Carbon trap glazes
Glazes with variegated patterns of grey and black from carbon trapped below the surface.
More carbon needs to burn out than you might think!
Hard to believe, but this carbon is on ten-gram balls of low fire glazes having 85% frit. Yes, this is an extreme test because glazes are applied in thin layers, but glazes sit atop bodies much higher in carbon bearing materials. And the carbon is sticking around at temperatures much higher than it is supposed to (not yet burned away at 1500F)! The lower row is G1916J, the upper is G1916Q. These balls were fired to determine the point at which the glazes densify enough that they will not pass gases being burned from the body below (around 1450F). Our firings of these glazes now soak at 1400F (on the way up). Not surpisingly, industrial manufacturers seek low carbon content materials.
Soda fired porcelain vessel by Heather Lepp
This is a small cup-sized object made from Plainsman P600 (simply composed of Tile #6 kaolin, nepheline syenite and quartz). It is valued as a product-of-the-process piece, consigned to the "kiln God" as unglazed. It exhibits carbon-trap, soda glaze deposition and flashing. The soda-vapour atmosphere of the kiln glazed one side of the vessel early enough in the firing to trap carbon under a crystal-clear glass. Often such glazes are crazed, but this one likely is not because the body contains 25% quartz, giving it a high thermal expansion. The other side of the piece exhibits tones of red, brown and yellow on the bare, vitreous porcelain surface - this is characteristic of "flashing".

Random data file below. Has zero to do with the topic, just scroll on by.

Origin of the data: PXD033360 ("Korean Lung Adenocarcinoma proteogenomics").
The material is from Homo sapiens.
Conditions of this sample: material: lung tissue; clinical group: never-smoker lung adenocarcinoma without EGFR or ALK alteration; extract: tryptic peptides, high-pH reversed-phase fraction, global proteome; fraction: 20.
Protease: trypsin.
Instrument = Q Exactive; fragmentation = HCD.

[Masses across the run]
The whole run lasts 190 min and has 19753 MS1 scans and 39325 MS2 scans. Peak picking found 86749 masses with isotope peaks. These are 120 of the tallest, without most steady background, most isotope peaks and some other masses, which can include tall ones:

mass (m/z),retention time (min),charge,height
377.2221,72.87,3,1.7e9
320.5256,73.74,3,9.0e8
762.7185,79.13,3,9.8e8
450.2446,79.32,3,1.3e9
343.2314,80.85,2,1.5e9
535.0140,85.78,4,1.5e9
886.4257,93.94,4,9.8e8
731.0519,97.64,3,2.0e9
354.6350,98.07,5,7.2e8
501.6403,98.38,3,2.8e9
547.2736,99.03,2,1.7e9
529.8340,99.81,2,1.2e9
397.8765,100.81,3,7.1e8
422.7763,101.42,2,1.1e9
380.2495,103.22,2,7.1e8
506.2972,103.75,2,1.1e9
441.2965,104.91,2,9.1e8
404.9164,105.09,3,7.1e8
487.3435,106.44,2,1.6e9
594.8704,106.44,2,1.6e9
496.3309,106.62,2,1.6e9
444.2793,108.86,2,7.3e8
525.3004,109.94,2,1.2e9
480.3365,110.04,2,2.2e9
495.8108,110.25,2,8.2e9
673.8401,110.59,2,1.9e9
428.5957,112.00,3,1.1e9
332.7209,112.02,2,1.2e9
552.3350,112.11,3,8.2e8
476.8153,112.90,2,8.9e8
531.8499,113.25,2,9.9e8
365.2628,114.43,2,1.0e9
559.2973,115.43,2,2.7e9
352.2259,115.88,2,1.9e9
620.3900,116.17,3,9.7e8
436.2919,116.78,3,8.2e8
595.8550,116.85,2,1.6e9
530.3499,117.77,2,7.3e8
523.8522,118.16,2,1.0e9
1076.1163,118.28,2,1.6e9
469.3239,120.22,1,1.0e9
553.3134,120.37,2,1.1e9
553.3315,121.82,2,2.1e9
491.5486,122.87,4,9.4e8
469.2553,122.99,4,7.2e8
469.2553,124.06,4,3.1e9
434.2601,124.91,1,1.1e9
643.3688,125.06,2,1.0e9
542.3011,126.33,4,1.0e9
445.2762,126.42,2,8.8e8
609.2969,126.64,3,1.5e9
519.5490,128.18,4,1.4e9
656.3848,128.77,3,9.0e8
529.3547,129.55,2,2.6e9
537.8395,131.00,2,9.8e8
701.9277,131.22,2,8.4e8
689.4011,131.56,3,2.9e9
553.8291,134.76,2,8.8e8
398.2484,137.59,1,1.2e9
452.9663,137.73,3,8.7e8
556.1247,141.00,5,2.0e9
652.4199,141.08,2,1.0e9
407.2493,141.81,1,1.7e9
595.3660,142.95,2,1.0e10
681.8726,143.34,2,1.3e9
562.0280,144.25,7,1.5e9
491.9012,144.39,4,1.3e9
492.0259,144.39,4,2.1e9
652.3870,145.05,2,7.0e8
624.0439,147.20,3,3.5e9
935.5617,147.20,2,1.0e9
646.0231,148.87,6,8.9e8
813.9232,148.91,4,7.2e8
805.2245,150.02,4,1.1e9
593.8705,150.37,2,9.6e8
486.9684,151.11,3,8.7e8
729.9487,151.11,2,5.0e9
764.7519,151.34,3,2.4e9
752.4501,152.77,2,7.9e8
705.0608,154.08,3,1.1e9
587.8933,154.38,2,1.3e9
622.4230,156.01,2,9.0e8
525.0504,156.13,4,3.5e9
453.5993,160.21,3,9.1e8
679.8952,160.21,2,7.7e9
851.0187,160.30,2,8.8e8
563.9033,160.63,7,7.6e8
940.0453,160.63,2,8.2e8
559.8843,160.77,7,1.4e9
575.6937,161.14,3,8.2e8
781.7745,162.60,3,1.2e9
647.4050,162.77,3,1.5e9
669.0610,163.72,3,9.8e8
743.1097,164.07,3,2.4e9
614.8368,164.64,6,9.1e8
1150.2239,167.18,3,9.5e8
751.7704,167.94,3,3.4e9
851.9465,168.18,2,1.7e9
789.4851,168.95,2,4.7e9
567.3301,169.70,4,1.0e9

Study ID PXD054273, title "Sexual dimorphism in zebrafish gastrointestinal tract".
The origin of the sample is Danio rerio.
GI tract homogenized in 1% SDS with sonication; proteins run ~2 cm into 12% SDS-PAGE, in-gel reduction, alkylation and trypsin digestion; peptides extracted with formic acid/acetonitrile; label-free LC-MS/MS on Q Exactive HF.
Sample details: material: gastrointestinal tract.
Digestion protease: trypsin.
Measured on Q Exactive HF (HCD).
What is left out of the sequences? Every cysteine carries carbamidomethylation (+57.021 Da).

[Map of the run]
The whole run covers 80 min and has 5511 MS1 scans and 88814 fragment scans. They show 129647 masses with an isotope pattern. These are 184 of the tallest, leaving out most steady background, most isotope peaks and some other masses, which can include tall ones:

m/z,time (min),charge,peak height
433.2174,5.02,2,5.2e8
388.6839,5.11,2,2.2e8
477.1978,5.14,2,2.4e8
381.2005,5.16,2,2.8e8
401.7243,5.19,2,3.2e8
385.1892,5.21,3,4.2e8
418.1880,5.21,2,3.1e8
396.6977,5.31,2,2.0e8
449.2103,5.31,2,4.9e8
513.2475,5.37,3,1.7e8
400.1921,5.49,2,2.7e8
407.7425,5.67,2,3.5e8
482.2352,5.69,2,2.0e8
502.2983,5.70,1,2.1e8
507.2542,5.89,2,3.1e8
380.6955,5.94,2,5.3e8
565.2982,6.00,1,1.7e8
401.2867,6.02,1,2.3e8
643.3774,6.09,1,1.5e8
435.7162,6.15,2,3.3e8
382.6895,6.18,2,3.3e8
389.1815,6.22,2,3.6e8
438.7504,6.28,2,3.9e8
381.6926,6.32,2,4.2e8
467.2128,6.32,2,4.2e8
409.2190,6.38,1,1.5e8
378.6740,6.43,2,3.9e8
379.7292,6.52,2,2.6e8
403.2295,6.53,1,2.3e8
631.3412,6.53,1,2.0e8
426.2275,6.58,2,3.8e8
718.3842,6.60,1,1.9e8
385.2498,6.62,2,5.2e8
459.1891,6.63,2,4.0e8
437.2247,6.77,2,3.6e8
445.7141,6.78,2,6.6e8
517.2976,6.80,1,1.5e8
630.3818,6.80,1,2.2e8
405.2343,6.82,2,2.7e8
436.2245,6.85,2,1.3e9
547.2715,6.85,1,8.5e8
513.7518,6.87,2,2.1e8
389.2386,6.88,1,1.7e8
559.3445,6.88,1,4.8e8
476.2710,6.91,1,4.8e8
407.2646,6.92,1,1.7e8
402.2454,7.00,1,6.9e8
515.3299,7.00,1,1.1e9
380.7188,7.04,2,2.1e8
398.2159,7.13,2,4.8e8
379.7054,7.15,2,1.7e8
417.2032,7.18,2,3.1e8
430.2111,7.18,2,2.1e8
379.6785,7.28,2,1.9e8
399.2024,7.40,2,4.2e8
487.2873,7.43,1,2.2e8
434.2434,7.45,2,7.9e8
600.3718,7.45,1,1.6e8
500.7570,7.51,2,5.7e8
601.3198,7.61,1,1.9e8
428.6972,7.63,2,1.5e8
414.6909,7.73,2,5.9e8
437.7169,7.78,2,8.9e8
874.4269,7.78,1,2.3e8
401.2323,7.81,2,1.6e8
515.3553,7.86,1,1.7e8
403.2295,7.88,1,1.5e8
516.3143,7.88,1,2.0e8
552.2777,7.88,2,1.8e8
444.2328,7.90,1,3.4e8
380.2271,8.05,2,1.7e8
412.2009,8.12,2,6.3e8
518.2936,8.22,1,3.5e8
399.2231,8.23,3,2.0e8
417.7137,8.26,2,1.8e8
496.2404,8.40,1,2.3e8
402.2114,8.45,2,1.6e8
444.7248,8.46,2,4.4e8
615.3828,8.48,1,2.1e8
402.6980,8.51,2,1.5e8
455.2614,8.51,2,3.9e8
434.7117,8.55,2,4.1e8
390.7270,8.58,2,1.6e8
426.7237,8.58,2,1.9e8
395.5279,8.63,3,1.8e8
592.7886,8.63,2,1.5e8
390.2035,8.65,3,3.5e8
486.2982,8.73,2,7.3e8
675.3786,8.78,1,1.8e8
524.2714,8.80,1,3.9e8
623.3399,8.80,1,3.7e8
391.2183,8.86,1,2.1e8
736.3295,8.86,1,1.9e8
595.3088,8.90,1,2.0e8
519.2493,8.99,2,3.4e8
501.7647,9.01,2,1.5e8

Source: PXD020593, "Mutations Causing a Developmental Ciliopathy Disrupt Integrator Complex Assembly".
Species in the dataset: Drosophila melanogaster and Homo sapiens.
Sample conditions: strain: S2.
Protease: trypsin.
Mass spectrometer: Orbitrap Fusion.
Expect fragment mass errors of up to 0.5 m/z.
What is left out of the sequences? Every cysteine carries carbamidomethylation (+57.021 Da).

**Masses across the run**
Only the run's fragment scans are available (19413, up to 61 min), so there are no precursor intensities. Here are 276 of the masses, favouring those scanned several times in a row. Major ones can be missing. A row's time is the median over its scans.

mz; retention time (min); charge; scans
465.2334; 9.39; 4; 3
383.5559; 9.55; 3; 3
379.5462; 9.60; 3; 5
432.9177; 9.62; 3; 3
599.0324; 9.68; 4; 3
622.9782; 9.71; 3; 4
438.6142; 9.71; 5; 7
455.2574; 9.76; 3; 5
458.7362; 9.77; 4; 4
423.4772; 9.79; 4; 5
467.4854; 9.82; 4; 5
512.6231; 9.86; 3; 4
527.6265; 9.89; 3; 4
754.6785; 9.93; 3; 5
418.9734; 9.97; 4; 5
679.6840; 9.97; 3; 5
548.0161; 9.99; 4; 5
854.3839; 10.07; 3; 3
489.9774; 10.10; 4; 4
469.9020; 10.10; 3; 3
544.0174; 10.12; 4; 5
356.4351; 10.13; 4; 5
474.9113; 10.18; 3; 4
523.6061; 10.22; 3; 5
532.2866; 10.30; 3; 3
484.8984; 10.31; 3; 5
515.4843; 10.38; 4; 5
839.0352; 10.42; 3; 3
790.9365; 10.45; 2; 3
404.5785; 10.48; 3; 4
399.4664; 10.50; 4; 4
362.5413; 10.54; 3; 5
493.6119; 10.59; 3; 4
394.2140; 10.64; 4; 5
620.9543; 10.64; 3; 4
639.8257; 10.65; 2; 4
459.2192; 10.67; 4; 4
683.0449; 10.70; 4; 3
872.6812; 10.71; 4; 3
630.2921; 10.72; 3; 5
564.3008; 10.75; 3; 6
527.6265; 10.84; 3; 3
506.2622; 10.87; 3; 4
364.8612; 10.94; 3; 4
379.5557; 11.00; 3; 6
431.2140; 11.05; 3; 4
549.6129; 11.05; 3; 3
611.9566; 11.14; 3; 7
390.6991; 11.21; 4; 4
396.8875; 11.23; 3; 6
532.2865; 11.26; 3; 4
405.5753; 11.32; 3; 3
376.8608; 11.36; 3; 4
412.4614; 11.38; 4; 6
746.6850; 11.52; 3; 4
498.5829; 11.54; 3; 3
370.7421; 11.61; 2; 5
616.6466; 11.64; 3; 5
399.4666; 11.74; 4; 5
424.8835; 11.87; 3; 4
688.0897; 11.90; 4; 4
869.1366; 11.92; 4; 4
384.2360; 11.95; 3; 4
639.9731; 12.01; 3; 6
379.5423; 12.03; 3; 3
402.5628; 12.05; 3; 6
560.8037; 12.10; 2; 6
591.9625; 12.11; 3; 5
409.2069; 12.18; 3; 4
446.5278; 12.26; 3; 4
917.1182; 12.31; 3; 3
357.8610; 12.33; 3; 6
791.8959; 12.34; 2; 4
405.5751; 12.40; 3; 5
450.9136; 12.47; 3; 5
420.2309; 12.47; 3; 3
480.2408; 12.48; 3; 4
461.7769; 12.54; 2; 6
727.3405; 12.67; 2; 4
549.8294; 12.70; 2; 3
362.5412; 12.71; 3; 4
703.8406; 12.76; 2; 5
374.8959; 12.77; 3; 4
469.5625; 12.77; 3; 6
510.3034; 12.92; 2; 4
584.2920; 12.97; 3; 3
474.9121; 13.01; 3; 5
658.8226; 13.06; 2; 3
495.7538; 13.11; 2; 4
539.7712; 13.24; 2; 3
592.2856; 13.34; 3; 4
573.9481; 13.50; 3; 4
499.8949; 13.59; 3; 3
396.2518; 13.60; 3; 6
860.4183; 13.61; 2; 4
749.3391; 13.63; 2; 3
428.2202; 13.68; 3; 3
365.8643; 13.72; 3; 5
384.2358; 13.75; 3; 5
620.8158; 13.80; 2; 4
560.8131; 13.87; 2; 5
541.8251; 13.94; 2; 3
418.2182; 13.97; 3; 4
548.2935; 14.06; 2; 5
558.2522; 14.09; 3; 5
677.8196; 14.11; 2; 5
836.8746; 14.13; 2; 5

In Bound Links